Tetanus, also called lockjaw, is very rare in the United States because most children are vaccinated against it. Tetanus is caused by a bacterium that is common in the soil, but dies quickly when it is exposed to oxygen. People who haven't been vaccinated for tetanus can get the disease by stepping on a dirty nail or getting cut by a dirty tool. The bacterium produces a toxin, or poison, that spreads in the bloodstream and can result in severe muscle spasms, paralysis, and death.
Tetanus is difficult to treat, but proper vaccination prevents it. Children get a tetanus shot in combination with pertussis and diphtheria vaccines. Adults need a booster shot every ten years to make sure they are protected.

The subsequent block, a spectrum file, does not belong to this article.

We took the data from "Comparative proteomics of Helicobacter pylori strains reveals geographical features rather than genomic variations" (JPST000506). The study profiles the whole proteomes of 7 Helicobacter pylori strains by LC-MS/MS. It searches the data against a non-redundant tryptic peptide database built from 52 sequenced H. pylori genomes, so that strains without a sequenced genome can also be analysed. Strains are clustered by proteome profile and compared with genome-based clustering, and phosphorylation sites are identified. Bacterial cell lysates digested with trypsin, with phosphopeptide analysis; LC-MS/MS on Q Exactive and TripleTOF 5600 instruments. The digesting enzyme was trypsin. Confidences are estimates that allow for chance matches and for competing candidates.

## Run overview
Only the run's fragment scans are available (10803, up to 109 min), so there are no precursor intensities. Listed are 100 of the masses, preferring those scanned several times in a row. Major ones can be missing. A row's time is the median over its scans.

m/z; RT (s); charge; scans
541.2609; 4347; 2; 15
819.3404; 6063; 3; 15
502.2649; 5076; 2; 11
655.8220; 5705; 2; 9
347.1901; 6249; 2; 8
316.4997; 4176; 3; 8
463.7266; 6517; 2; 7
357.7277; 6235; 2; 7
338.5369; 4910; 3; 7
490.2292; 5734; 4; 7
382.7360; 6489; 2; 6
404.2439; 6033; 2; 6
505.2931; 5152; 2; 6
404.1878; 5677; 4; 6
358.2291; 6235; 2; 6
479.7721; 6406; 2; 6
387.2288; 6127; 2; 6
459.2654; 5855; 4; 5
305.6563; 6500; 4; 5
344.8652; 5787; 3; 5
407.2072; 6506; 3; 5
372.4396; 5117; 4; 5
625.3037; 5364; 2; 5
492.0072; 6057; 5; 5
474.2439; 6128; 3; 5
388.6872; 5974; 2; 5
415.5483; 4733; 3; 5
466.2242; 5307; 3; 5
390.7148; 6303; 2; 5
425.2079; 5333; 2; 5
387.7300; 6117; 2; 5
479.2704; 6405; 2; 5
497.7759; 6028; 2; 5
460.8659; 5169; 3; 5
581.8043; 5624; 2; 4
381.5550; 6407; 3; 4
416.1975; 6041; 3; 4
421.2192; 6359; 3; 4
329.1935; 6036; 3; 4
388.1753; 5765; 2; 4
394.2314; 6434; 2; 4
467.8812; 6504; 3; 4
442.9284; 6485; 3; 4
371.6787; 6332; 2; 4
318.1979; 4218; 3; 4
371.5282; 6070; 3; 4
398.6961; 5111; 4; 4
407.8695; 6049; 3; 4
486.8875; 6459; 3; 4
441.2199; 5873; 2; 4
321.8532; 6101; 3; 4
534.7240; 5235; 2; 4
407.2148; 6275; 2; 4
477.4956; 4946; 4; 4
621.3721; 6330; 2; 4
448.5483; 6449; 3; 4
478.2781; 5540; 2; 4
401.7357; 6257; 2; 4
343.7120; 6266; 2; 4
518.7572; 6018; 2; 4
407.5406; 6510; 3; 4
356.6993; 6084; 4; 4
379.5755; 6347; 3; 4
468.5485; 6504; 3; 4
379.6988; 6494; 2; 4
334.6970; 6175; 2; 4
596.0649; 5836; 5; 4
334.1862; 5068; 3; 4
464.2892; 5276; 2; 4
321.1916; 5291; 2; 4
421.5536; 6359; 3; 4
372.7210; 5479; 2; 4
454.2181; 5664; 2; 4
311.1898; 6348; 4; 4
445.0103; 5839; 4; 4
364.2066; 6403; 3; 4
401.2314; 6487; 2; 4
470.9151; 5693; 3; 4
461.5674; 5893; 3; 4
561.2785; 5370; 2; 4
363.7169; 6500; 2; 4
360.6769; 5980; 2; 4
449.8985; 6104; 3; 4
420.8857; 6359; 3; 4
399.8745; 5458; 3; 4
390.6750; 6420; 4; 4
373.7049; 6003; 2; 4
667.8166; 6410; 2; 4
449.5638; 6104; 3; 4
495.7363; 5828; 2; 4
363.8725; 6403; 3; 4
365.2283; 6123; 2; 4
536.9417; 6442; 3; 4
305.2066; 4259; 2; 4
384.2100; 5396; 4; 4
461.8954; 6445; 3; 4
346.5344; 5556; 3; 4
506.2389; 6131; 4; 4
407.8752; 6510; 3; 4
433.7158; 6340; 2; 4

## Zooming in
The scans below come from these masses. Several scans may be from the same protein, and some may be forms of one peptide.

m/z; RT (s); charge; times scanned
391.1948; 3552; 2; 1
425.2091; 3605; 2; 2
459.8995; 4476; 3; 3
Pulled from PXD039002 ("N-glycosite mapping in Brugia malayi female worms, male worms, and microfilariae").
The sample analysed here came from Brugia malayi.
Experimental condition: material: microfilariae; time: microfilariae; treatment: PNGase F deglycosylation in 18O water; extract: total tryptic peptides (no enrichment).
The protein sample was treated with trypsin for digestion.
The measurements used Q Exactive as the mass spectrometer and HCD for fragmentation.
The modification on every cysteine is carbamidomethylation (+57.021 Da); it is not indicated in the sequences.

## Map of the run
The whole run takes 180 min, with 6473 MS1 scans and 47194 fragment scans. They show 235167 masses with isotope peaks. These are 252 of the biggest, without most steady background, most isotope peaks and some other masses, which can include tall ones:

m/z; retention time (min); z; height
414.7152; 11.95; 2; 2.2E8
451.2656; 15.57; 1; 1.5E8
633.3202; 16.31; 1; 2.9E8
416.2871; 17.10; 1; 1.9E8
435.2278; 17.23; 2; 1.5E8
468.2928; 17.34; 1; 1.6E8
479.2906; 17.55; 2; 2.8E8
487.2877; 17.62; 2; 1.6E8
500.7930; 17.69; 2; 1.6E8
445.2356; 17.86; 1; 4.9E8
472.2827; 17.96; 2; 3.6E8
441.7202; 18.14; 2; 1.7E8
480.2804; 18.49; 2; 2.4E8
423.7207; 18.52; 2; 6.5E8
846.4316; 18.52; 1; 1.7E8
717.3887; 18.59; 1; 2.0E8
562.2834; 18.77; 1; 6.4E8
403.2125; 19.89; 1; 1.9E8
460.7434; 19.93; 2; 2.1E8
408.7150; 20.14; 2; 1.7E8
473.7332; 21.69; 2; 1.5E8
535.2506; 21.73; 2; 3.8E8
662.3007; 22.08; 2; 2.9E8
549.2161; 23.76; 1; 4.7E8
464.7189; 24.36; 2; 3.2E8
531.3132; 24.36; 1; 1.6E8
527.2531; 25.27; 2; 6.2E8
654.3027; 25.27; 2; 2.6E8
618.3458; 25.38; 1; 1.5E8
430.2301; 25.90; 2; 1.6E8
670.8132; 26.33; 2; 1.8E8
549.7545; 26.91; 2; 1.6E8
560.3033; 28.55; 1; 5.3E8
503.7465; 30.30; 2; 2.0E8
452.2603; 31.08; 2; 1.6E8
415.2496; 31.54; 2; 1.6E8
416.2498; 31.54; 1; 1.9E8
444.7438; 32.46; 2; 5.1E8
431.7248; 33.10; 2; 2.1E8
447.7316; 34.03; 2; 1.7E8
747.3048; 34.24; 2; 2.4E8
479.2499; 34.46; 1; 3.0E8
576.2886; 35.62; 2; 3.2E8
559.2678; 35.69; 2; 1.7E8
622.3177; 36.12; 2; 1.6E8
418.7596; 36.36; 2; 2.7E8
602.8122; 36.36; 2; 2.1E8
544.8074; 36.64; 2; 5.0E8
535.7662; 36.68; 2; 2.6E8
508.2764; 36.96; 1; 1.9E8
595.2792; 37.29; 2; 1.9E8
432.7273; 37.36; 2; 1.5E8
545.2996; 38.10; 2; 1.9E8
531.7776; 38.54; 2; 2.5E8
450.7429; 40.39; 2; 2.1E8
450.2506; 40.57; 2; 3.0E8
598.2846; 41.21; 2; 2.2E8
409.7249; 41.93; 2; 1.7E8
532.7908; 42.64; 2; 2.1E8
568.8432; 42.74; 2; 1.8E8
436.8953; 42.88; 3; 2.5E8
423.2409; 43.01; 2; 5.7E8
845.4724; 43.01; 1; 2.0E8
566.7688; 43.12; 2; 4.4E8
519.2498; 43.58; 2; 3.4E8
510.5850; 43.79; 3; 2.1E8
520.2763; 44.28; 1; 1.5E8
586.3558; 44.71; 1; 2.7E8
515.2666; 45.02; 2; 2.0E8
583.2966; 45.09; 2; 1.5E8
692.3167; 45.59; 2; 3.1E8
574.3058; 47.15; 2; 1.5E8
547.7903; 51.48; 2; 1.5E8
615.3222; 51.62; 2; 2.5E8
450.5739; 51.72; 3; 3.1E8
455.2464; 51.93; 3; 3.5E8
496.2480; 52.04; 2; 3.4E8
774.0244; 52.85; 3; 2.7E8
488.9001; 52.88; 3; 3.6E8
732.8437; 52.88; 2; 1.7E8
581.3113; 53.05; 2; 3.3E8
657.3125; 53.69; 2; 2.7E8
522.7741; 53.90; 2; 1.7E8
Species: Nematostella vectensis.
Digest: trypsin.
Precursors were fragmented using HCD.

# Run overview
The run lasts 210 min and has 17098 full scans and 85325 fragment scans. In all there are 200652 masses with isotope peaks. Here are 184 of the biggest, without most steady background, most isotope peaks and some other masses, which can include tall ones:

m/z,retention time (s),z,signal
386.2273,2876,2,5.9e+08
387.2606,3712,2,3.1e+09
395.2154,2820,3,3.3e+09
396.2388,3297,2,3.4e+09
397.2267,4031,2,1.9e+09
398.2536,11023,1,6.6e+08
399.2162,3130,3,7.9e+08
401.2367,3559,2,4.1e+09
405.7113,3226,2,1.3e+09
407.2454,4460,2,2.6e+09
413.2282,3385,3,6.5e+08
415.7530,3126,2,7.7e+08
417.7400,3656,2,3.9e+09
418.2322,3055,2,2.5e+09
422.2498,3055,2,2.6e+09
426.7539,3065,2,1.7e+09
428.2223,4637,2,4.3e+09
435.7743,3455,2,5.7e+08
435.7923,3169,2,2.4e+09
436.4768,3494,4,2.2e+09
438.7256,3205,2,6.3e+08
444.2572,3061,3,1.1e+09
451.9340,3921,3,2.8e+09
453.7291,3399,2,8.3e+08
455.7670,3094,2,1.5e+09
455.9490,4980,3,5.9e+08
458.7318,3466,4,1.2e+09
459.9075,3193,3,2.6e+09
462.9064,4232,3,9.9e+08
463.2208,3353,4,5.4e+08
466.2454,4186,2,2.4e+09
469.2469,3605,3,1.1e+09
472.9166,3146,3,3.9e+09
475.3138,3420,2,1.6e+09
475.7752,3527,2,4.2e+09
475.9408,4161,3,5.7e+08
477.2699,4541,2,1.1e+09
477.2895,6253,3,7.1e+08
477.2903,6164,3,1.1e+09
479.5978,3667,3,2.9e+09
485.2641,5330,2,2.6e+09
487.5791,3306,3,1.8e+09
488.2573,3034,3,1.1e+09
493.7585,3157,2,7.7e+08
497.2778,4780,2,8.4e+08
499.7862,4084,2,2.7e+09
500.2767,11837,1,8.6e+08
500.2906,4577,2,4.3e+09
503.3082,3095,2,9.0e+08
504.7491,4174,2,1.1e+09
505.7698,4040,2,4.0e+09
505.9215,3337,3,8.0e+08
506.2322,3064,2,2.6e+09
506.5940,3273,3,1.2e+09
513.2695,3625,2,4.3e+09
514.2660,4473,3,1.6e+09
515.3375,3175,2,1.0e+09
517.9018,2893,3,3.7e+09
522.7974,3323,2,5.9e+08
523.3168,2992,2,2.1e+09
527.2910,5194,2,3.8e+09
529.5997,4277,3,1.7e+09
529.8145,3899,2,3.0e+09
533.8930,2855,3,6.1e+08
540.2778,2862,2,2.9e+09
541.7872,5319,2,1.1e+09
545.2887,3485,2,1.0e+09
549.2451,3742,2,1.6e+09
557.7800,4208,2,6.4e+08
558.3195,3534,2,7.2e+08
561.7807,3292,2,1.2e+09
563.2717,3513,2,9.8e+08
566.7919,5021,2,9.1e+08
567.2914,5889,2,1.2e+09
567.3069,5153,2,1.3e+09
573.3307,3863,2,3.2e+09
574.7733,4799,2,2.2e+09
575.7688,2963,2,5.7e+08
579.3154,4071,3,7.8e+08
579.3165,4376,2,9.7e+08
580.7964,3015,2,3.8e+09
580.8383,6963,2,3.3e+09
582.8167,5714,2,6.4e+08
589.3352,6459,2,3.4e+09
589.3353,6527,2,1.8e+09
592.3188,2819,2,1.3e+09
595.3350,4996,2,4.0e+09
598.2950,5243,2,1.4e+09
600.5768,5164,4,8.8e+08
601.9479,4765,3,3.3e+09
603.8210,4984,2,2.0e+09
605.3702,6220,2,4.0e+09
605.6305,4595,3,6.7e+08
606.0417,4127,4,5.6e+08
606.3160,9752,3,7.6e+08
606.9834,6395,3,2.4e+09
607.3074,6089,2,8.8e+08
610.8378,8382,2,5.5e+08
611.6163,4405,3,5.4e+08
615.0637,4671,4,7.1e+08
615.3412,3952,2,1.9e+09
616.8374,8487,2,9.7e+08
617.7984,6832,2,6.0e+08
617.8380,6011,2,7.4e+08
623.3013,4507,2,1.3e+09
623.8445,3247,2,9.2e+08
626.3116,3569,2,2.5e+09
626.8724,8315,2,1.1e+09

If you have an open cut, you should figure out when you had your last tetanus booster. If it is more than 10 years ago, it's time to get vaccinated again.
Excerpted from The Complete Idiot's Guide to Dangerous Diseases and Epidemics © 2002 by David Perlin, Ph.D., and Ann Cohen. All rights reserved including the right of reproduction in whole or in part in any form. Used by arrangement with Alpha Books, a member of Penguin Group (USA) Inc.